And so I'm like, "Okay, let me figure out what I want to do," and so he said, "Hey, Tiffany, I really believe in you. I believe in your talents. I believe together that we can build something great and let's just step out on faith and build our own company."
My husband is amazing. He has an MBA from Purdue. He's super smart, super sharp. Worked as an executive as well, doing mergers and acquisitions. And so he said, "Let's just combine our talents together," and I really have to give him credit for Newhouse Project Consulting being born.
Beth: Tell me about that. What is it like being in business? What are the kind of pros and cons of running this business with somebody that's family?
Tiffany: Really we complement each other because I'm really in the people space, focusing on the change management aspects. He has an MBA, so he's a numbers guy and an operations guy. So I'm more of the business development person. I'll go out, I'll bring the business in. And then once the business comes in, then he really takes ownership of that and does everything else related to operations.
So we complement each other, but I think the challenge that we have is that we're together all the time, and we sometimes don't know when to turn off business, particularly me. Will have family time and I'm asking about, "Well, how did that conversation go? Or did you get that done?" And he's like, "I thought we weren't talking about business, Tiffany," and so I think that's one of the challenges.
We have a seven year old and it's been a challenge for us now during the pandemic of leading the company, being the CEO of a company, and also becoming a teacher. That's been a tough journey for us, but I think really the challenges of working with my spouse has really just been that: not really knowing how to turn it off. But, I think there's been more opportunities for us to partner and more success than has been challenges.
Beth: Another challenge I've heard people say when they're consulting, particularly going out on their own, is they have a hard time asking for what they're worth and valuing their services. What are some lessons that you've had on valuing yourself and valuing your service?
Tiffany: I think that is an excellent question. And I think even now, just for full transparency and honesty, is something that still we struggle with because we are a small consulting company and we want the business, but we also know what we bring to the table. We look at a Big 5 and they're bringing in junior consultants and they're charging maybe $300 an hour for that consultant. And I'm like, "Well, they have no experience. How are they getting $300 an hour?"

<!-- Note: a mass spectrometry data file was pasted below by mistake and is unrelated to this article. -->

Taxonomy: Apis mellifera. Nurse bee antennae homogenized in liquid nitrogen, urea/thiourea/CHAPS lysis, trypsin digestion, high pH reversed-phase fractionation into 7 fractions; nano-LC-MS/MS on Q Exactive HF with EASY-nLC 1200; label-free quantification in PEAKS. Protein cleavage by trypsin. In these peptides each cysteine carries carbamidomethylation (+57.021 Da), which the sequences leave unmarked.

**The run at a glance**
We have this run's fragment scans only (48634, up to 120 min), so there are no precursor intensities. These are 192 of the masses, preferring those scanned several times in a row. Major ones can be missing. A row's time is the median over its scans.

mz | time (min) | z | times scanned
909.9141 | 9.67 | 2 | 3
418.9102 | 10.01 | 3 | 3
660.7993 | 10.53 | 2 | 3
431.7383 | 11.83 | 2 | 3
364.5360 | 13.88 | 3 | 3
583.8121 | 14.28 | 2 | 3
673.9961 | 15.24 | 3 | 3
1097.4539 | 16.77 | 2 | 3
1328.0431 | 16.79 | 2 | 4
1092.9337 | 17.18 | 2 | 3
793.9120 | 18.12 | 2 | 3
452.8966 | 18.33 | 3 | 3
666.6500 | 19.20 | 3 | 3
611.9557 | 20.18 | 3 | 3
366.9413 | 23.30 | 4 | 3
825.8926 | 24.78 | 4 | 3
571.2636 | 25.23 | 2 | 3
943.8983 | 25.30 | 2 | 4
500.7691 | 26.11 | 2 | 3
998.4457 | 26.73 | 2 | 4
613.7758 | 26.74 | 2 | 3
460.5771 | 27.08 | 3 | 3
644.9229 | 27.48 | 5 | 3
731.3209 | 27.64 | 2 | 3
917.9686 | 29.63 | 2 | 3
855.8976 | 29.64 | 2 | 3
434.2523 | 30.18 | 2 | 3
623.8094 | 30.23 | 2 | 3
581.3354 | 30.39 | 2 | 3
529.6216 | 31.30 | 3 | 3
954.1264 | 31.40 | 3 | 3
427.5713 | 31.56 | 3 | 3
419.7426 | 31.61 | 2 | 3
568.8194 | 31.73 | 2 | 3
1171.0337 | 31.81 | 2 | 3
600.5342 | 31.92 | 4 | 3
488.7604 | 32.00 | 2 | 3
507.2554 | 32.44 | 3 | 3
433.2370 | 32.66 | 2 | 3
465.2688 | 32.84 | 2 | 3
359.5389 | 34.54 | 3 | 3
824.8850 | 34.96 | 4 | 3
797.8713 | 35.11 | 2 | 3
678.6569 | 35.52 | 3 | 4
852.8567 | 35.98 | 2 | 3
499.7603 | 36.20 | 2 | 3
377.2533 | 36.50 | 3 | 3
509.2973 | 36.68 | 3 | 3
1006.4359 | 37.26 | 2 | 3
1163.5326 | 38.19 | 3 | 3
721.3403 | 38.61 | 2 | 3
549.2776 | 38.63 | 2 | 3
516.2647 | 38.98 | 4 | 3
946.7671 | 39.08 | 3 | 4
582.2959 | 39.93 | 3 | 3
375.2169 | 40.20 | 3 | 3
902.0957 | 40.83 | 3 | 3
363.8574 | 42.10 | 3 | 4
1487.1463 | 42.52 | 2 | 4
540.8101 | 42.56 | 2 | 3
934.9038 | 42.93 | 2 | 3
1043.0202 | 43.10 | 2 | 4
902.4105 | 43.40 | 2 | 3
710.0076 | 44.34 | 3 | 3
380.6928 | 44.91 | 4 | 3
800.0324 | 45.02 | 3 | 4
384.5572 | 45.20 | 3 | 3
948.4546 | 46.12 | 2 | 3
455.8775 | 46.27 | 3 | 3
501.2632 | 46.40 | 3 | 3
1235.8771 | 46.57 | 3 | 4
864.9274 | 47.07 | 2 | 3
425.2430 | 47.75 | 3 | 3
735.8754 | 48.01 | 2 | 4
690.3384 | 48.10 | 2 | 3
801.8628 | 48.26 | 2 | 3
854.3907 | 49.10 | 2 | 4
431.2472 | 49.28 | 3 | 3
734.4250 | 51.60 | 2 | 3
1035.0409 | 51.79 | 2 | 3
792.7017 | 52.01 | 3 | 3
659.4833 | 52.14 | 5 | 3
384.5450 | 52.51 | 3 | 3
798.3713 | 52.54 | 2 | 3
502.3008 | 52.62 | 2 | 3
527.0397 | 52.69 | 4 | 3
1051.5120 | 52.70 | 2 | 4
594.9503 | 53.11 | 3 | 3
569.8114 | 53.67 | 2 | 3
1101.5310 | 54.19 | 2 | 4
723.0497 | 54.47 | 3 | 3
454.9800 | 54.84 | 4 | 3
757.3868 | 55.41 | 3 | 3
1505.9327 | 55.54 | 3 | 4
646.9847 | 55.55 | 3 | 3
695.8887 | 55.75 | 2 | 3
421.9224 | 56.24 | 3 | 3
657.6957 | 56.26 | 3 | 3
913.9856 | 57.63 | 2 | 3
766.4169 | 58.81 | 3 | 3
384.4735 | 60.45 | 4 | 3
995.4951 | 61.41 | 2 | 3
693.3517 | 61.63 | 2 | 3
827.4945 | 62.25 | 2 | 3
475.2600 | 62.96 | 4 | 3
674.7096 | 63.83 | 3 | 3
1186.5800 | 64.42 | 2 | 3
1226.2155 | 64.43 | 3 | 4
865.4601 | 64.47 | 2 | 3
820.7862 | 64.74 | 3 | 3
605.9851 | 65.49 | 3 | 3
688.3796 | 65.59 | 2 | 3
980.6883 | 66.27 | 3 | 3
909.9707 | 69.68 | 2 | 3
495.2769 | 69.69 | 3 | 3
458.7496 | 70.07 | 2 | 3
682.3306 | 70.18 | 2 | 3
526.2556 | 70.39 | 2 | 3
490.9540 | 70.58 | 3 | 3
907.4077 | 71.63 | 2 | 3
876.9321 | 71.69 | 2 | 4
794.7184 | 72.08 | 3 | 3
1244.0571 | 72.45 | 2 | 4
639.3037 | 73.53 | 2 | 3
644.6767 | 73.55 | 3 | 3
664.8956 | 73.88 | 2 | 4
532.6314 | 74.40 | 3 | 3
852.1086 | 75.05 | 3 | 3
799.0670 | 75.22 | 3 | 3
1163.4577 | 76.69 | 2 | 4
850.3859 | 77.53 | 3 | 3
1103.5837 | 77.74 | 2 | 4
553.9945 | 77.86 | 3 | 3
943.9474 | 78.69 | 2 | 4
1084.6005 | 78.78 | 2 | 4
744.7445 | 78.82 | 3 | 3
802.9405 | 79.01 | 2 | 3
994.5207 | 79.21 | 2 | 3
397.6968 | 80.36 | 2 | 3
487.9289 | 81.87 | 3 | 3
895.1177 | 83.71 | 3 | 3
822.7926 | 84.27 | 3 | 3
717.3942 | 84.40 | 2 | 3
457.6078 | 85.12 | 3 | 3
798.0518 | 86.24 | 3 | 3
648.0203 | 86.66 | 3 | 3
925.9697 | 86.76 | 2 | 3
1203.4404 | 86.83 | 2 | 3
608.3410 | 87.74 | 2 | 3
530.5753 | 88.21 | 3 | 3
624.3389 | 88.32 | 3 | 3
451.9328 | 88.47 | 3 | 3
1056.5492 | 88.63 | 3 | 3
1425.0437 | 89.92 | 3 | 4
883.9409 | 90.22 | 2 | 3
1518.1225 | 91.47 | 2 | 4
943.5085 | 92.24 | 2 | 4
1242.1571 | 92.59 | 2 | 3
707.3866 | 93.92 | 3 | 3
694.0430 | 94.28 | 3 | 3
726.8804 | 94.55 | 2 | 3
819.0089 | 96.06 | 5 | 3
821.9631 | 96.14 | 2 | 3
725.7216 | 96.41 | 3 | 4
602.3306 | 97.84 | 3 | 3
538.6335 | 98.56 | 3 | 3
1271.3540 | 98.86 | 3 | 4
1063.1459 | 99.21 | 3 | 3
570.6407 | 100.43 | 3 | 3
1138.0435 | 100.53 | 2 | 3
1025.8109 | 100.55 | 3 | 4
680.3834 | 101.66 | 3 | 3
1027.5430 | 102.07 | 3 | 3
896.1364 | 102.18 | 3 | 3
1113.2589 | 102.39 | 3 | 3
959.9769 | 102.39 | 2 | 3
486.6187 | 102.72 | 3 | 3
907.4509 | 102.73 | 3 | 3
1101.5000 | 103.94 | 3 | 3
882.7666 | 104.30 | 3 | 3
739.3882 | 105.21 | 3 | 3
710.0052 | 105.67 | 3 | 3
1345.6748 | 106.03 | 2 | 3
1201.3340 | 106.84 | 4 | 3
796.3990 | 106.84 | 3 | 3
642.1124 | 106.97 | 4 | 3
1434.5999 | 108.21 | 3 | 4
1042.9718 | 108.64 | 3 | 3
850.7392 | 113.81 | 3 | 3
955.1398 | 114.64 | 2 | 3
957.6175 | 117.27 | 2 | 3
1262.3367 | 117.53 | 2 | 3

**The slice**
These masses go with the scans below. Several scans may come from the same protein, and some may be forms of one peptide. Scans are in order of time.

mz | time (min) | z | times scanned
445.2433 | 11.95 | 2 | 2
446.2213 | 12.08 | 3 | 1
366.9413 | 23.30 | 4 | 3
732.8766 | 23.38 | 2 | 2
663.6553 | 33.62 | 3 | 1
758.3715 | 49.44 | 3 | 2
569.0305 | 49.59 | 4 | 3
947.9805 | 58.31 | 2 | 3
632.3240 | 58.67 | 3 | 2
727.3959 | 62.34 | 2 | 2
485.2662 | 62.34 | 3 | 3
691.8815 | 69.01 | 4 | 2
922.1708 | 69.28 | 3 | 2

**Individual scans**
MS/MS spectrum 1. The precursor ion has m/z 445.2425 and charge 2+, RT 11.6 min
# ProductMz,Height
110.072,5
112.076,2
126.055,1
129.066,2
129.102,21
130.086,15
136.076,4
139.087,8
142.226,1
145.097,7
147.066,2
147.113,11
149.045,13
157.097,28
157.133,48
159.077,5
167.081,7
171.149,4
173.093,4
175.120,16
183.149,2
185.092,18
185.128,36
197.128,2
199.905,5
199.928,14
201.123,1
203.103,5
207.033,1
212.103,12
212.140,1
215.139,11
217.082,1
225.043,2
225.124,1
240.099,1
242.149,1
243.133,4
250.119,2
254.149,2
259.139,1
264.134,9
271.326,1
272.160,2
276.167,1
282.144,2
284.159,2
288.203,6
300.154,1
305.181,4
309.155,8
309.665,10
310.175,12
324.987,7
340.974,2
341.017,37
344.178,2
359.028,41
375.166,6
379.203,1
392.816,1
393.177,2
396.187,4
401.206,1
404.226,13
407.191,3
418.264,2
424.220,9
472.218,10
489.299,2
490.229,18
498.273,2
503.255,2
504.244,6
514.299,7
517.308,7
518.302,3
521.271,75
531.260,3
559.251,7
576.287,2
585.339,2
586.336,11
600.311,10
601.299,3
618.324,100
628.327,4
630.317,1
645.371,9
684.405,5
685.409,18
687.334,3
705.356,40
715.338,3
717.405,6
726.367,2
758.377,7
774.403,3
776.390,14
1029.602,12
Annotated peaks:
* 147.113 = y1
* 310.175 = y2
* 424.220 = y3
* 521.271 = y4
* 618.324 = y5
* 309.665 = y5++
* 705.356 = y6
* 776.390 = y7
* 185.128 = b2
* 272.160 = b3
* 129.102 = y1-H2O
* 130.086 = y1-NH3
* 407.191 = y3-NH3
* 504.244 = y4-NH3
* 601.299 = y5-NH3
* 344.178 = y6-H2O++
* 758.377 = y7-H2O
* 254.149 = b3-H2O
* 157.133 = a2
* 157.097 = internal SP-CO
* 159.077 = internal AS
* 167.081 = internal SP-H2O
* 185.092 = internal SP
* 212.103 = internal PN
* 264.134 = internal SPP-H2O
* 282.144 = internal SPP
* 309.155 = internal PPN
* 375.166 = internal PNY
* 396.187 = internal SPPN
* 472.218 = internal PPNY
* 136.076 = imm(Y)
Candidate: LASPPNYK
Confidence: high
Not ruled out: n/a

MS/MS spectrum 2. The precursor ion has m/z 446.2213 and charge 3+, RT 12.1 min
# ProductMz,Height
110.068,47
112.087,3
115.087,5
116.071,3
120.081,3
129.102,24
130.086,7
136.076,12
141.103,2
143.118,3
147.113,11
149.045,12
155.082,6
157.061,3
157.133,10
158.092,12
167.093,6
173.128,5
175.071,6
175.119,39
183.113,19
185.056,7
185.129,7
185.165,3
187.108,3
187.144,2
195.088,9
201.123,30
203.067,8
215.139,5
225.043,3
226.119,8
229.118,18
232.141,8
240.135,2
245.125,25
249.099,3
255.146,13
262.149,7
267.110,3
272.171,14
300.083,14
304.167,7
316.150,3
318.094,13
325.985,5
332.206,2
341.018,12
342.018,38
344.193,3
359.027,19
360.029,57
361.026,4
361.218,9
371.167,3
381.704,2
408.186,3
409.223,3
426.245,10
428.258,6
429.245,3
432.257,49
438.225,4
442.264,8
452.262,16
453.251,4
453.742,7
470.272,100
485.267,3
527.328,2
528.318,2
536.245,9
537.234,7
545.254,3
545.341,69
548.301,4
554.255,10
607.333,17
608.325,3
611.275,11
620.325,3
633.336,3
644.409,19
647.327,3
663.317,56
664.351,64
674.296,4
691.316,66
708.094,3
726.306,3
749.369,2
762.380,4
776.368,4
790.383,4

I have experienced consultants that I'm bringing on board, still not feeling totally comfortable about saying, "Hey, they're $300," because we want the business. It's like this funny dance and it's something that, honestly, we still continue to push through and think through.
I think now, seven years into having our company, we're comfortable saying this is what we're worth, this is the value that we bring to the table. So it's taken a long time for us to feel comfortable saying, "This is what we're worth. Take it or leave it."
Beth: That's scary.
Tiffany: It's scary because we need to take care of our family. We're running a business. We have employees. But, we feel comfortable now doing that because we know that we deliver excellence.
Beth: I'd like to talk to you a bit about intersectionality. You are, of course, the intersectionality of many things in your life. You're smart, you're talented, you're accomplished. You're self-aware. You also are a woman and you're also African American. And I'm wondering how the intersectionality of all of that, how that's been positive for you, how that's helped you, but also perhaps what challenges that's presented for you?
Tiffany: I'll start with the challenges first and I think that some of the challenges that women of color have in the workplace is that (A) there's just not a lot of us there in the workplace. And so I think I've had more challenges with other women and competing in that space, which has really been disappointing to me because I think we're just women. Right?
And so I don't look at, "You're African American or you're not African American," but I think there's been some challenges around just understanding what I brought to the table and always having to explain why do I have a seat at the table? What was your education? What was your background? And I didn't hear them asking other women who didn't look like me that question. "Well, where did you get your master's degree from? Oh." And asking those types of questions.
It was like the other women automatically had a seat at the table and I really had to earn my seat at the table by saying, "Yes, I am coming to the table with a master's degree. I am coming to the table with previous experience." And so it's always just trying to prove yourself in a way, which is always a little bit challenging, but I'm up for the challenge.
And I turn those challenges into positives. So some of those women actually became really great friends and they were like, because you were willing to explain to me later on how that made me feel, like why did I have to explain that to you? Why didn't I automatically have a seat at the table? And so we just started to dialogue and I think that's what we have to do more in this country. It just opened up the door for communication. I think that's so, so important.